Those of us who were separated from our children by adoption are very aware of society’s attitudes to single parenthood in the 20th century. Many of us are ageing and our experiences are barely comprehensible to members of the current generation, who have grown up in a very different social context. Single parenthood is now generally tolerated and supported to the extent that, in some places, single people are permitted to adopt.
I believe that recording and publishing our stories is an important way to validate our experiences. It is also a valuable educational exercise to illustrate the attitudes to single parenthood which were prevalent in the last century, especially in the 1960s and 1970s when so many children were adopted. It is difficult for our children and grandchildren to understand the socially intolerant climate in which our pregnancies occurred and the only people who can explain that to them are those of us who experienced society’s disapproval and often lost our children because of it. In line with the social values of the times, single parents were discriminated against and treated in different ways from parents who were married. In many cases they were denied what in the 21st century is perceived as social justice.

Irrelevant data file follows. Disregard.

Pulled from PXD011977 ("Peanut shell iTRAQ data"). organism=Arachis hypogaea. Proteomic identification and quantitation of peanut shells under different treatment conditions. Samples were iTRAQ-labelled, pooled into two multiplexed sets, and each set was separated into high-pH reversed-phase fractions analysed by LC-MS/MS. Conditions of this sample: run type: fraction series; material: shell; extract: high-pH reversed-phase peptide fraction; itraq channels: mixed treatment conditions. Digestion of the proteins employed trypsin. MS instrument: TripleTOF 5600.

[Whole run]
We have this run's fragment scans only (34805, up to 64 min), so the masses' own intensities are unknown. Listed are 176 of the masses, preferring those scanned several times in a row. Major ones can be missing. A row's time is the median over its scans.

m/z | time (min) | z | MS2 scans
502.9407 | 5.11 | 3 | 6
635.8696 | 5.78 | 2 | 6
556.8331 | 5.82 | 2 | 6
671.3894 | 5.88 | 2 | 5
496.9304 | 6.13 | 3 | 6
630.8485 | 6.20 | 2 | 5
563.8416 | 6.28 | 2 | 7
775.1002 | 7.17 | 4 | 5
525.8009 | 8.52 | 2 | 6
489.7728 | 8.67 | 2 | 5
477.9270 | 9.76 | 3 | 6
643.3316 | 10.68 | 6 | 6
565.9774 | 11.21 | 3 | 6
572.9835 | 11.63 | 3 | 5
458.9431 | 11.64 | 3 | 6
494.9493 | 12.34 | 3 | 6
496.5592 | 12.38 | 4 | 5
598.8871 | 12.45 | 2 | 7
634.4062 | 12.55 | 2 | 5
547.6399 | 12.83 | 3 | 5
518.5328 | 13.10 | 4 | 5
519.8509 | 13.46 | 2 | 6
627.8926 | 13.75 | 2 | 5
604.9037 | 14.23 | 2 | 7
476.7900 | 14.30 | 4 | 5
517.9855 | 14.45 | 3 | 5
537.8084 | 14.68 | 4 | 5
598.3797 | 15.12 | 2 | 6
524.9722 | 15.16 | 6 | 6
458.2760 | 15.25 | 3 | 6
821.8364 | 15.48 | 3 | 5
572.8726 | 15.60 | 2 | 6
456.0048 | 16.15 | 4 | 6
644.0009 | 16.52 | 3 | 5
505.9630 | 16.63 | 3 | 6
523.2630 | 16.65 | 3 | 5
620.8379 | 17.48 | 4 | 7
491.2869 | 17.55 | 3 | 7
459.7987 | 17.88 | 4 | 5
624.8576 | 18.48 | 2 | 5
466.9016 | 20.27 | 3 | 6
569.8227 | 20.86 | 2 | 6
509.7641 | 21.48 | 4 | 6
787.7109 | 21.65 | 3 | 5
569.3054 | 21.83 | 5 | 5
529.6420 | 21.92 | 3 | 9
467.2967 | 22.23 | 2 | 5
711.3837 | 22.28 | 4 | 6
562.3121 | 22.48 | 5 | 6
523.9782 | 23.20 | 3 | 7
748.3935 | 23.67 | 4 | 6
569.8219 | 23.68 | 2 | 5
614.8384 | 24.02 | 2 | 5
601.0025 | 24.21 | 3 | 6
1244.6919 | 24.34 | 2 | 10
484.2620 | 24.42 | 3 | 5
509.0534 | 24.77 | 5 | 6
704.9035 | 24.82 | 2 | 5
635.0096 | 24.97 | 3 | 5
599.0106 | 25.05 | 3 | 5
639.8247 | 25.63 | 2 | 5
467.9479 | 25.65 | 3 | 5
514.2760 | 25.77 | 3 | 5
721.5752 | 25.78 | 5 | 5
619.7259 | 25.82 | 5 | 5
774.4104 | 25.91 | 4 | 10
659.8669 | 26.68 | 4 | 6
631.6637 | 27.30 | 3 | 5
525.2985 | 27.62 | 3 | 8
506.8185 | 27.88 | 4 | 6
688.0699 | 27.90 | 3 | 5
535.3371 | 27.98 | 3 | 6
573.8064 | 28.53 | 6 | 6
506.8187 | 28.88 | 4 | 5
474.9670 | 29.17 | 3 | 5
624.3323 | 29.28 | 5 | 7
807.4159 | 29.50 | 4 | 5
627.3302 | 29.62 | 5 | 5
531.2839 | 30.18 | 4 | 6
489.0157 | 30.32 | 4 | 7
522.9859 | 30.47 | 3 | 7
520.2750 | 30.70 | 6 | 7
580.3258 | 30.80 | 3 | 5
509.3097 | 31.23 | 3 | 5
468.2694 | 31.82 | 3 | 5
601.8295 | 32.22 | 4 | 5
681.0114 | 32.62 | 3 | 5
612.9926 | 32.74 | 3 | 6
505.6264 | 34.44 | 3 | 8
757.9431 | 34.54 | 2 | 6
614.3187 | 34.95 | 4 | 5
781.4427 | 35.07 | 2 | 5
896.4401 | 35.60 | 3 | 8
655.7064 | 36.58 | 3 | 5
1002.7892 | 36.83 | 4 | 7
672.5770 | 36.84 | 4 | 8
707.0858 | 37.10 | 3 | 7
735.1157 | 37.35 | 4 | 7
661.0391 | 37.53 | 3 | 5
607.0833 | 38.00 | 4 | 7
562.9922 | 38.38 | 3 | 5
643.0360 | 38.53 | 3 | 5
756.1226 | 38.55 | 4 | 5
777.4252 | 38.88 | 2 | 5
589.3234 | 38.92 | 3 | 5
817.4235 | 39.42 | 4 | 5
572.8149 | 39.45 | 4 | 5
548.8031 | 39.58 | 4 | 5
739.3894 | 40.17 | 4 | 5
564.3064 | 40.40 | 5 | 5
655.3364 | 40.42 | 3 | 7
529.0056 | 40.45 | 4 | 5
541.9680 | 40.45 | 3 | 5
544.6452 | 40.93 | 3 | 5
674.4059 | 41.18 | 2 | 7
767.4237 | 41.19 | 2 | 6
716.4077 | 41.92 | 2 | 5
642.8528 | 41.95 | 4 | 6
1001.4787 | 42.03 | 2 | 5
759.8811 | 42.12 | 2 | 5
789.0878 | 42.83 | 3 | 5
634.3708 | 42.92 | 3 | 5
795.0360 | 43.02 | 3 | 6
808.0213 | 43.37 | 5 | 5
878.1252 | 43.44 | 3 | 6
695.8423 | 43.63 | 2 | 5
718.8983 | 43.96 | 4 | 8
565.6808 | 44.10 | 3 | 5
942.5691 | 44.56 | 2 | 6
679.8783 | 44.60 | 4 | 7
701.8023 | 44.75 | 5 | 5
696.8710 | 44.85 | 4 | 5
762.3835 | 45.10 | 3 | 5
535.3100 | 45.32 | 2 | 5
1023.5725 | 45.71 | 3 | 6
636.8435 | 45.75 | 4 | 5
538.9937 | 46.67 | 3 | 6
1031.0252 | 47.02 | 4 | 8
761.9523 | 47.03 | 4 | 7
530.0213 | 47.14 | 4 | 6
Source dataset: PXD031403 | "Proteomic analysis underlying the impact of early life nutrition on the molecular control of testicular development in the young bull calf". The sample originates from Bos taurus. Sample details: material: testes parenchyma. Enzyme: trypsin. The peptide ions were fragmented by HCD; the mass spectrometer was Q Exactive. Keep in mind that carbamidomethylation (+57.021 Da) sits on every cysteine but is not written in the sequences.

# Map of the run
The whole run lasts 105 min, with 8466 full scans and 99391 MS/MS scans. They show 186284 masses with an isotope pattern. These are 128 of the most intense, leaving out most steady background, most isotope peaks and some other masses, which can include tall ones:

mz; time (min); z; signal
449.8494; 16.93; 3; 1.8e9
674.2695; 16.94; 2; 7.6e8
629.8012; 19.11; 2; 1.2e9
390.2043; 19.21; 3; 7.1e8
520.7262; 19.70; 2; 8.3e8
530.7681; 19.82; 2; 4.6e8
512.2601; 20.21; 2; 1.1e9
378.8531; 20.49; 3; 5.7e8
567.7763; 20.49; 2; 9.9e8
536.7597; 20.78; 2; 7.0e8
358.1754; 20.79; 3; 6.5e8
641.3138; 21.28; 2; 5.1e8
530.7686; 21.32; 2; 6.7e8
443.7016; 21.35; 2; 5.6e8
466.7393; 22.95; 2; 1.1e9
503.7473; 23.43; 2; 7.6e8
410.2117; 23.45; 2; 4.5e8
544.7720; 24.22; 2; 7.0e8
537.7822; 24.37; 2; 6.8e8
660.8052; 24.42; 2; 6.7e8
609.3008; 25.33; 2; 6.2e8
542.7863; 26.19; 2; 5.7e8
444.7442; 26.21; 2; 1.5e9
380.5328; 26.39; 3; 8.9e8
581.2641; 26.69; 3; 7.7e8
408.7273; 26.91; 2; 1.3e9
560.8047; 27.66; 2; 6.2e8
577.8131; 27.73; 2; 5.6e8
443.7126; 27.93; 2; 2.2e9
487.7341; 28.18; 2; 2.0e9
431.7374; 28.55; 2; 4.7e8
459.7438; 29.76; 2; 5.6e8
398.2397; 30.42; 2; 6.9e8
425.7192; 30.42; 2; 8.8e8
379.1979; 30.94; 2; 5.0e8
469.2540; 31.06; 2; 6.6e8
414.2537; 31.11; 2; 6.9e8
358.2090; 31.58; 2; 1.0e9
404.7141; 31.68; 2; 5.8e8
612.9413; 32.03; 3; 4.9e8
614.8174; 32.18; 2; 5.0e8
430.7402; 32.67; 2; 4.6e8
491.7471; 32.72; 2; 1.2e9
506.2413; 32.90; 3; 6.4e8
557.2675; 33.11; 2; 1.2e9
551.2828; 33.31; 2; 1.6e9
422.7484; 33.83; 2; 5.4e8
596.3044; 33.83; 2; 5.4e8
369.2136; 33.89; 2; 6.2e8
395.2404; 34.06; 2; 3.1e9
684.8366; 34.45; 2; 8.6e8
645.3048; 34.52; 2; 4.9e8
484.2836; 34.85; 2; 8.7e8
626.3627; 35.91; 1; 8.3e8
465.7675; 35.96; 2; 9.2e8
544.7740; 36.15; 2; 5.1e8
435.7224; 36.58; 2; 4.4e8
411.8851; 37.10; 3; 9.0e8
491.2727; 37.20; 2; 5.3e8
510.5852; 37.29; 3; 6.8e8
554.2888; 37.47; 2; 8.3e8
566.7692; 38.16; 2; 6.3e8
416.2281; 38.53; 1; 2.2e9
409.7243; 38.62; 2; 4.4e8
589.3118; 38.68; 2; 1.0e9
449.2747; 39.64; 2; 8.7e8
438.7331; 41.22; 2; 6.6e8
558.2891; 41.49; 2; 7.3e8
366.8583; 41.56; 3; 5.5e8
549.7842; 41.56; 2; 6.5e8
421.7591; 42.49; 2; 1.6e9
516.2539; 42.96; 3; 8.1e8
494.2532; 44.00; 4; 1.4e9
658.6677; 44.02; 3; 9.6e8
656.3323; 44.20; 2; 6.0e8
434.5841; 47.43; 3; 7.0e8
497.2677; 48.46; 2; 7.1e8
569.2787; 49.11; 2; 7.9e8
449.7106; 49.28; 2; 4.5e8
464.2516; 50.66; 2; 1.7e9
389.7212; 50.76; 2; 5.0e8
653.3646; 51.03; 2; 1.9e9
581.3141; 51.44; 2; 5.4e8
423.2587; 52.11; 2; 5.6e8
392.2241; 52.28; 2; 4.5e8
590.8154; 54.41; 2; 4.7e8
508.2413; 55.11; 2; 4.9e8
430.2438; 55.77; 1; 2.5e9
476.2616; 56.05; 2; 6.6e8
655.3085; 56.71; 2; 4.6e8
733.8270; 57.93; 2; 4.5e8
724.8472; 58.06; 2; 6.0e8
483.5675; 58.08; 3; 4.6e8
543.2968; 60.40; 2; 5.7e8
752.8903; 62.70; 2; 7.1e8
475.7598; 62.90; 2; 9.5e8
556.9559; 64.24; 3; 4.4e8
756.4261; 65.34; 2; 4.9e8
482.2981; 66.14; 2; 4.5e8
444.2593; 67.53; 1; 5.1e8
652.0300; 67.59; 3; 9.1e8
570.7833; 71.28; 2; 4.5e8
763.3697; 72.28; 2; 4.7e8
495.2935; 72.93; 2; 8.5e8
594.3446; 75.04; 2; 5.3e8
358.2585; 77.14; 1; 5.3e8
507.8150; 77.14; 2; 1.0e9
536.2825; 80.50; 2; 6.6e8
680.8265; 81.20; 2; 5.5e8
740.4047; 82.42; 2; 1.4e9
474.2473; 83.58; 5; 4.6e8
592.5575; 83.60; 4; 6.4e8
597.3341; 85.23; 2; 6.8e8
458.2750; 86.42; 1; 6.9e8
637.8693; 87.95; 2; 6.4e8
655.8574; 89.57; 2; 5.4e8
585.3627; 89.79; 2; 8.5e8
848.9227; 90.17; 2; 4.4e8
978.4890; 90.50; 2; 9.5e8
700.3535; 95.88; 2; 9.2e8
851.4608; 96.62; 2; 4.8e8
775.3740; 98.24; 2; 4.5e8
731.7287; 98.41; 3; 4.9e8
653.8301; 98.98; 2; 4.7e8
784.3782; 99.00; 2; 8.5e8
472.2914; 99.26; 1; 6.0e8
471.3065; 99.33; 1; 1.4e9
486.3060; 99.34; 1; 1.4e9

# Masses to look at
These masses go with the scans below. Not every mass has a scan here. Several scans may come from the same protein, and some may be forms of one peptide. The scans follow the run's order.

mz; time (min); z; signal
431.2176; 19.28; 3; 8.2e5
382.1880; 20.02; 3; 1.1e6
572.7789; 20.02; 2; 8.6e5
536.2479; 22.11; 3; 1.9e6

I plan to publish a collection of narratives written by parents who have been separated from their children by adoption. I am hoping to obtain contributions from Australia, New Zealand, the United Kingdom, the United States, Canada and Ireland to illustrate the similarities in adoption experiences in the major English-speaking countries. As far as I am aware, this is the first time that such a collection has been produced.
It is my hope that the collection will educate our children, our friends and families, our communities, as well as professionals who may be working with those have experienced adoption separation. I would like to produce a permanent record of how it felt to be pregnant at a time when single parents were blamed and shamed by an unforgiving society.
For further information, please contact Evelyn Robinson by e-mail to firstname.lastname@example.org or by mail to PO Box 328, Christies Beach, South Australia 5165. For further information about me and my work, please visit my web site at http://www.clovapublications.com.
I would appreciate it if this information could be distributed as widely as possible.